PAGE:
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Slain cabbie was father-to-be

Timothy Royce was found shot to death not far from his cab in this midtown alley.

Timothy Royce was found shot to death not far from his cab in this midtown alley.

Timothy Royce’s 27th year was supposed to be full of new beginnings, his mother said, not an end.

Royce, who had been driving for Yellow Cab to pay his way through college, was found shot to death not far from his cab in a midtown alley Wednesday, police said.

Tucson police say it was an apparent robbery attempt, just north of East Helen Street and west of North Sixth Avenue. Police have made no arrests and have no suspects.

Royce had just graduated from Pima Community College with an associate’s degree in business, his mother, Dianna Barsotti, said in a phone interview Friday from his hometown of Woodland, Calif.

Her enthusiastic son, an Army veteran, had started to send out résumés for a full-time job in accounting or finance.

Royce and his girlfriend also were expecting a baby and planned to get married, Barsotti said.

“He was happy. He was excited to be moving on to the next level of his life,” Barsotti said.

Royce moved to Tucson after his stint in the Army, his mother said, to be with his Army buddies.

“He had a really nice apartment, a real bachelor pad,” said Barsotti, who visited him once in his new digs. “We had fun fixing it up.”

Earlier additions to the heavy-metal music fan’s apartment included holiday lights spelling out the name of the band “Slayer” when it came to town, his mother said.

Royce was close to his sister, Alicia, 28, who also enlisted in the Army and had been deployed to Iraq from 2004 to 2005. The love was mutual, his mother said.

“He was a great boy,” she said, “just shining. He was fabulous. His fares would ask for him by name.”

Barsotti was making her second visit to Tucson on Friday, this time not to fix up her son’s apartment but to help make his funeral arrangements.

Former Yellow Cab driver John Gosner, 38, said the midtown area is rife with trouble.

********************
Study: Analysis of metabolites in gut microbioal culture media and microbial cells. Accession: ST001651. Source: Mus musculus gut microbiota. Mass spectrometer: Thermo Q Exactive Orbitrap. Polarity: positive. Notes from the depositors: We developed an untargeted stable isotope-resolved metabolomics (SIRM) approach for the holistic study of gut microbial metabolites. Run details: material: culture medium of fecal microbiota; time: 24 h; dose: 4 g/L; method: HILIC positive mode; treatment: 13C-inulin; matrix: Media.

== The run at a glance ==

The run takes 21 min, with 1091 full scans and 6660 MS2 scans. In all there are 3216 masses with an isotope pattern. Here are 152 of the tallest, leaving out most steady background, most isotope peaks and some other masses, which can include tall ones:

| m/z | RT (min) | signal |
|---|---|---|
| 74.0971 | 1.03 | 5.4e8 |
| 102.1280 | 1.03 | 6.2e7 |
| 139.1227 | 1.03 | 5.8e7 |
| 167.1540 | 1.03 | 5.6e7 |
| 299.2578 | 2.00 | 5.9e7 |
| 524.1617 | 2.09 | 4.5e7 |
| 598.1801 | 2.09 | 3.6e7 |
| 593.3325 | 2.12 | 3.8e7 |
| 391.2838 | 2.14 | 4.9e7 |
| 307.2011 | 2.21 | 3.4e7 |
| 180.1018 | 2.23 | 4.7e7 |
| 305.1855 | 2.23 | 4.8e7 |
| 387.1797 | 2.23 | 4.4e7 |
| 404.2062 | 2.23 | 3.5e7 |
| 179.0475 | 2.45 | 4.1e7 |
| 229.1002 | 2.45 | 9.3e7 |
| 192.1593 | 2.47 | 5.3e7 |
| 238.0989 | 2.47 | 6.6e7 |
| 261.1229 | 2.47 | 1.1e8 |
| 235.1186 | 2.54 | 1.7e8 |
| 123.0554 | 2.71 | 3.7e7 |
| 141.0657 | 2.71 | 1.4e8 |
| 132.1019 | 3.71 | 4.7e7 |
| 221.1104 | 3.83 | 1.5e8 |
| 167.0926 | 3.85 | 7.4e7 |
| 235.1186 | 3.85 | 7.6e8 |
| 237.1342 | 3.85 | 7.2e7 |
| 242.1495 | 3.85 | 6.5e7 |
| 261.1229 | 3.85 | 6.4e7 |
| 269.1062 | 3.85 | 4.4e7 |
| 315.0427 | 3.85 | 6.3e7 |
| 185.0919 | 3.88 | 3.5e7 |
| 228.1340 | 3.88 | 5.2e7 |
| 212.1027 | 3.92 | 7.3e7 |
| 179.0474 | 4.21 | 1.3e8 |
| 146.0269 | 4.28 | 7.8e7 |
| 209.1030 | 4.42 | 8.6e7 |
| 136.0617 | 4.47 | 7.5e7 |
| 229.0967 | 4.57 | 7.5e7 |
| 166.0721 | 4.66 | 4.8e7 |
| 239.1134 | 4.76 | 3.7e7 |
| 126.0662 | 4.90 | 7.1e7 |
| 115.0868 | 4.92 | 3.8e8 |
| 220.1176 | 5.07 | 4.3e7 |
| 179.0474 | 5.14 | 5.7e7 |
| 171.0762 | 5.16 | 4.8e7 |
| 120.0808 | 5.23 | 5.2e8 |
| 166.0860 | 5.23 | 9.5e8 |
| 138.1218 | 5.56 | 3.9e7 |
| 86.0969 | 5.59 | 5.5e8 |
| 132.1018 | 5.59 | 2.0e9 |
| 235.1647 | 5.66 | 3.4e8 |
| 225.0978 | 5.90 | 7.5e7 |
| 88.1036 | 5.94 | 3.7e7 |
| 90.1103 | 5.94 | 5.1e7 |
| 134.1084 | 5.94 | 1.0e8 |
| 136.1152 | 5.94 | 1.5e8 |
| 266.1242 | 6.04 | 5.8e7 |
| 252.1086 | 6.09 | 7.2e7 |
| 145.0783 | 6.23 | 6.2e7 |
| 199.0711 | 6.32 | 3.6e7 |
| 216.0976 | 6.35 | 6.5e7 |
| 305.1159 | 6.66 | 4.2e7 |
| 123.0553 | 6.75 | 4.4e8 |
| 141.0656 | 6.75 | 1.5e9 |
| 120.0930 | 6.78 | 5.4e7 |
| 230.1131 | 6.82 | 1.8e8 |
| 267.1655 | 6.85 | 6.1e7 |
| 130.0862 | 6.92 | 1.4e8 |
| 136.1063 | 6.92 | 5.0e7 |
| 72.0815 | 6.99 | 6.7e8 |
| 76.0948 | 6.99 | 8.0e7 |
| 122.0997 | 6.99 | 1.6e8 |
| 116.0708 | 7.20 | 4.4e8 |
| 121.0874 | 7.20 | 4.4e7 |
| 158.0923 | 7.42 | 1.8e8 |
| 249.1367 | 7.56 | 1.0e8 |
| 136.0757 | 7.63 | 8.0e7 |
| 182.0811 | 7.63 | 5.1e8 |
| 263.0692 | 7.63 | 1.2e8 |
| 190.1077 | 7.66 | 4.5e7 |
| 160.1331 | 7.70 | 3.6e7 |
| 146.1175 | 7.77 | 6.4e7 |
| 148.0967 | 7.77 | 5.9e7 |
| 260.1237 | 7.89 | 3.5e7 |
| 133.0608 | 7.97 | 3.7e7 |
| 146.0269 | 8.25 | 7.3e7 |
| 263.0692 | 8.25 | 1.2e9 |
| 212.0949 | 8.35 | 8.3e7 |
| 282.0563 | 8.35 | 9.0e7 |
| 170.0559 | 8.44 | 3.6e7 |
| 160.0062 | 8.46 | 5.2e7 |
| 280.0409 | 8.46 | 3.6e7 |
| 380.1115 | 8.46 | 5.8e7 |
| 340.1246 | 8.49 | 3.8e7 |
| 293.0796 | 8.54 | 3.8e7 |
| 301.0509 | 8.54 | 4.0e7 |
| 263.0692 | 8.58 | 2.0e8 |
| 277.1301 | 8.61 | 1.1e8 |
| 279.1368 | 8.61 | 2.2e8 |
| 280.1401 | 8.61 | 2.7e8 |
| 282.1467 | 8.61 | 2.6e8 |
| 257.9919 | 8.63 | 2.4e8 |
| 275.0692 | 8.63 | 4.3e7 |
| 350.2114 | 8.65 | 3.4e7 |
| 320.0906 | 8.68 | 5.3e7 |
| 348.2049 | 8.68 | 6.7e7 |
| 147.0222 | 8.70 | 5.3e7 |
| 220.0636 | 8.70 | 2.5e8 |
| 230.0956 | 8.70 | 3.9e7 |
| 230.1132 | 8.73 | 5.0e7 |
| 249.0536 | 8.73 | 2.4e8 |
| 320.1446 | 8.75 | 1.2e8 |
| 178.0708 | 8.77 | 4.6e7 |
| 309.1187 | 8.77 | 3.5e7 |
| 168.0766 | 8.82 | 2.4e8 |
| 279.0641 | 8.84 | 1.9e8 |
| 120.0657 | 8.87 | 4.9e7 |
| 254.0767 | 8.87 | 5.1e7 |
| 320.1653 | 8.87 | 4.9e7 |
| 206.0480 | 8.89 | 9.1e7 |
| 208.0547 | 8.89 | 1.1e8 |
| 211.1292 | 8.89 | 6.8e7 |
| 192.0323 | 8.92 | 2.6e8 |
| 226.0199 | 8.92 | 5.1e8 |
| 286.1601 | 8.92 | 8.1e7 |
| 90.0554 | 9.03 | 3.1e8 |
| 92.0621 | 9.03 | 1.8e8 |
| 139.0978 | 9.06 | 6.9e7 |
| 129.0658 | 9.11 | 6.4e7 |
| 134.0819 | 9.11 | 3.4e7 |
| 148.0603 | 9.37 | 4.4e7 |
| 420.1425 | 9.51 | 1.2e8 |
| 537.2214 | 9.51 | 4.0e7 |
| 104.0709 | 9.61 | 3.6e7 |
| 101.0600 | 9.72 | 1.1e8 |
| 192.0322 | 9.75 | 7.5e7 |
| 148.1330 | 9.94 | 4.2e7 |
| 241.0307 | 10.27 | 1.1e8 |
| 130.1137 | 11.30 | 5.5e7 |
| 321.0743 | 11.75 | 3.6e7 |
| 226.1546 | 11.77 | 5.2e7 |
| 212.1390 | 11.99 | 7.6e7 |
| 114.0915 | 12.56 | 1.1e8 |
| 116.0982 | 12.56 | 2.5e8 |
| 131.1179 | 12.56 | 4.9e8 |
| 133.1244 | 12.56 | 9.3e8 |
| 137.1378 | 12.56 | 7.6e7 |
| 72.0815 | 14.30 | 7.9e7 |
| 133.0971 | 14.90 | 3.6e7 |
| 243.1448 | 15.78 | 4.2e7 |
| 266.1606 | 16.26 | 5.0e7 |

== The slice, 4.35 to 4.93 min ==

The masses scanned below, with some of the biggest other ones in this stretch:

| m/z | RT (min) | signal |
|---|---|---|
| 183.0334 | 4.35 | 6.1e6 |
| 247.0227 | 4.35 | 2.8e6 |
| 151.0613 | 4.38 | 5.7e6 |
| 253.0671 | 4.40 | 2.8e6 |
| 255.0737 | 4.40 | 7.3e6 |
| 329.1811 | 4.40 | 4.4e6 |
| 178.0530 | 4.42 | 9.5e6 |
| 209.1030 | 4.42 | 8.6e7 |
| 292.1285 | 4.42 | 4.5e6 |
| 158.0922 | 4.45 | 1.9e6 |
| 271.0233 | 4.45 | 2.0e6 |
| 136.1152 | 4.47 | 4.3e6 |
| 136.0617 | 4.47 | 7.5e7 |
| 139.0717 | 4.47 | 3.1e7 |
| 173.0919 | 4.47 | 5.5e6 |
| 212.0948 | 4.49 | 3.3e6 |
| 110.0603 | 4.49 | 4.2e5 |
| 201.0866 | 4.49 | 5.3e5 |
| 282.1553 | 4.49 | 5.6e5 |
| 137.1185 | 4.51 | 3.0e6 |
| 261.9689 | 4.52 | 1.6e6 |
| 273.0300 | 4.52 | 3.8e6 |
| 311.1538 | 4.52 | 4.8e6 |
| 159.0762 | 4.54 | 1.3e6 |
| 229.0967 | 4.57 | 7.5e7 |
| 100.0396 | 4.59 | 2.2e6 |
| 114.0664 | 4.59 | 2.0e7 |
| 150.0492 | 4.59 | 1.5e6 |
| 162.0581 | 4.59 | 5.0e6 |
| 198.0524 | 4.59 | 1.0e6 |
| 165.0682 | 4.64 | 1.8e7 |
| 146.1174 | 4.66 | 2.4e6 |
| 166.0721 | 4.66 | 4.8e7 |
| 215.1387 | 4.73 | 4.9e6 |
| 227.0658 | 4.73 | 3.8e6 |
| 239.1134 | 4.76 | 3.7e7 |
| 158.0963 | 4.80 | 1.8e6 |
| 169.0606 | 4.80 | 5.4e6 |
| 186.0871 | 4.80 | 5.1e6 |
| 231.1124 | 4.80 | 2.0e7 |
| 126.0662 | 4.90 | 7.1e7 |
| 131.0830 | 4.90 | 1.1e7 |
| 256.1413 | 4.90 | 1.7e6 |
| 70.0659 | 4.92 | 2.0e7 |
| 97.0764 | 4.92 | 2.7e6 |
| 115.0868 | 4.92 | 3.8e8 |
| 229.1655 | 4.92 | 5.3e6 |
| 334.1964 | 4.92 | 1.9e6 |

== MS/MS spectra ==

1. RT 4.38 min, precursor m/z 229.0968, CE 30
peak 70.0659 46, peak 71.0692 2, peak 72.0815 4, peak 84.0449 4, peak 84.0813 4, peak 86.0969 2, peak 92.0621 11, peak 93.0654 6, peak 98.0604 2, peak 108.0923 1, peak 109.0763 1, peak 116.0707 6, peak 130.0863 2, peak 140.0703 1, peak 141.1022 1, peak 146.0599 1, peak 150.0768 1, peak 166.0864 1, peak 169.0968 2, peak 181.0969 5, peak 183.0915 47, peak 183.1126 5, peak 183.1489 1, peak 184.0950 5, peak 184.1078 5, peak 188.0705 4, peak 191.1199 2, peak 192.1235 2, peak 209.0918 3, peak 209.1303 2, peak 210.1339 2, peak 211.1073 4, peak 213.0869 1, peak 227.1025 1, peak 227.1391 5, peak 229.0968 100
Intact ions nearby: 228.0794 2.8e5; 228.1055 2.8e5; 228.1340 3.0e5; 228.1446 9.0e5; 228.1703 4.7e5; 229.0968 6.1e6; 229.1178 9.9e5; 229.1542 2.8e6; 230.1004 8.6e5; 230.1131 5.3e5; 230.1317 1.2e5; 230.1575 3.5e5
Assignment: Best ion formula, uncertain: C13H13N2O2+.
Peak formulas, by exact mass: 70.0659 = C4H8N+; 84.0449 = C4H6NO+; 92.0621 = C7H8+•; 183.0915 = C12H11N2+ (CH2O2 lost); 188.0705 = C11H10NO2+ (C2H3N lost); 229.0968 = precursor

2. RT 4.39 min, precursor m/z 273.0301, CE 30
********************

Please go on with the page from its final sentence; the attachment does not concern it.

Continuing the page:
“Ironically, I had less problems and felt more secure working Valencia and Mission than I did at Grant and Alvernon,” he said.

Gosner was never robbed, but he was run off the road and cornered by another midtown motorist around 3 a.m. one day.

He drove cabs because it was good money between full-time jobs, he said, but gave it up when he thought of his two young children and five older ones.

“The older ones were hassling me to stop doing it, to find a different part-time job,” he said. “They said, ‘Dad, we don’t want you dead.’ ”

In addition to Royce, two more Tucson cab drivers have been killed in the past six years, one after picking up a fare and the other during a heroic act.

Troy Prather, 41, was found shot to death inside a burning Yellow Cab at Estevan Park, near West Speedway Boulevard and North Main Avenue, on Nov. 21, 2002, according to Tucson Citizen archives.

Prather had picked up a customer at a gas station at North First Avenue and East Grant Road just before 10 p.m. and was found dead about 10 minutes later, the archives said.

Ricardo Joaquin Purdie-Pagan was convicted of second-degree murder in 2004 and sentenced to 20 years in prison. He was 17 at the time of his crime.

On Aug. 10, 2005, cab driver Dawud Abusida, 56, got out of his cab to assist a Pima County sheriff’s deputy who was struggling with a man suffering from schizophrenia.

The struggle took place on a median on West Ajo Way and all three men were killed when they tumbled into the street and were struck by a truck.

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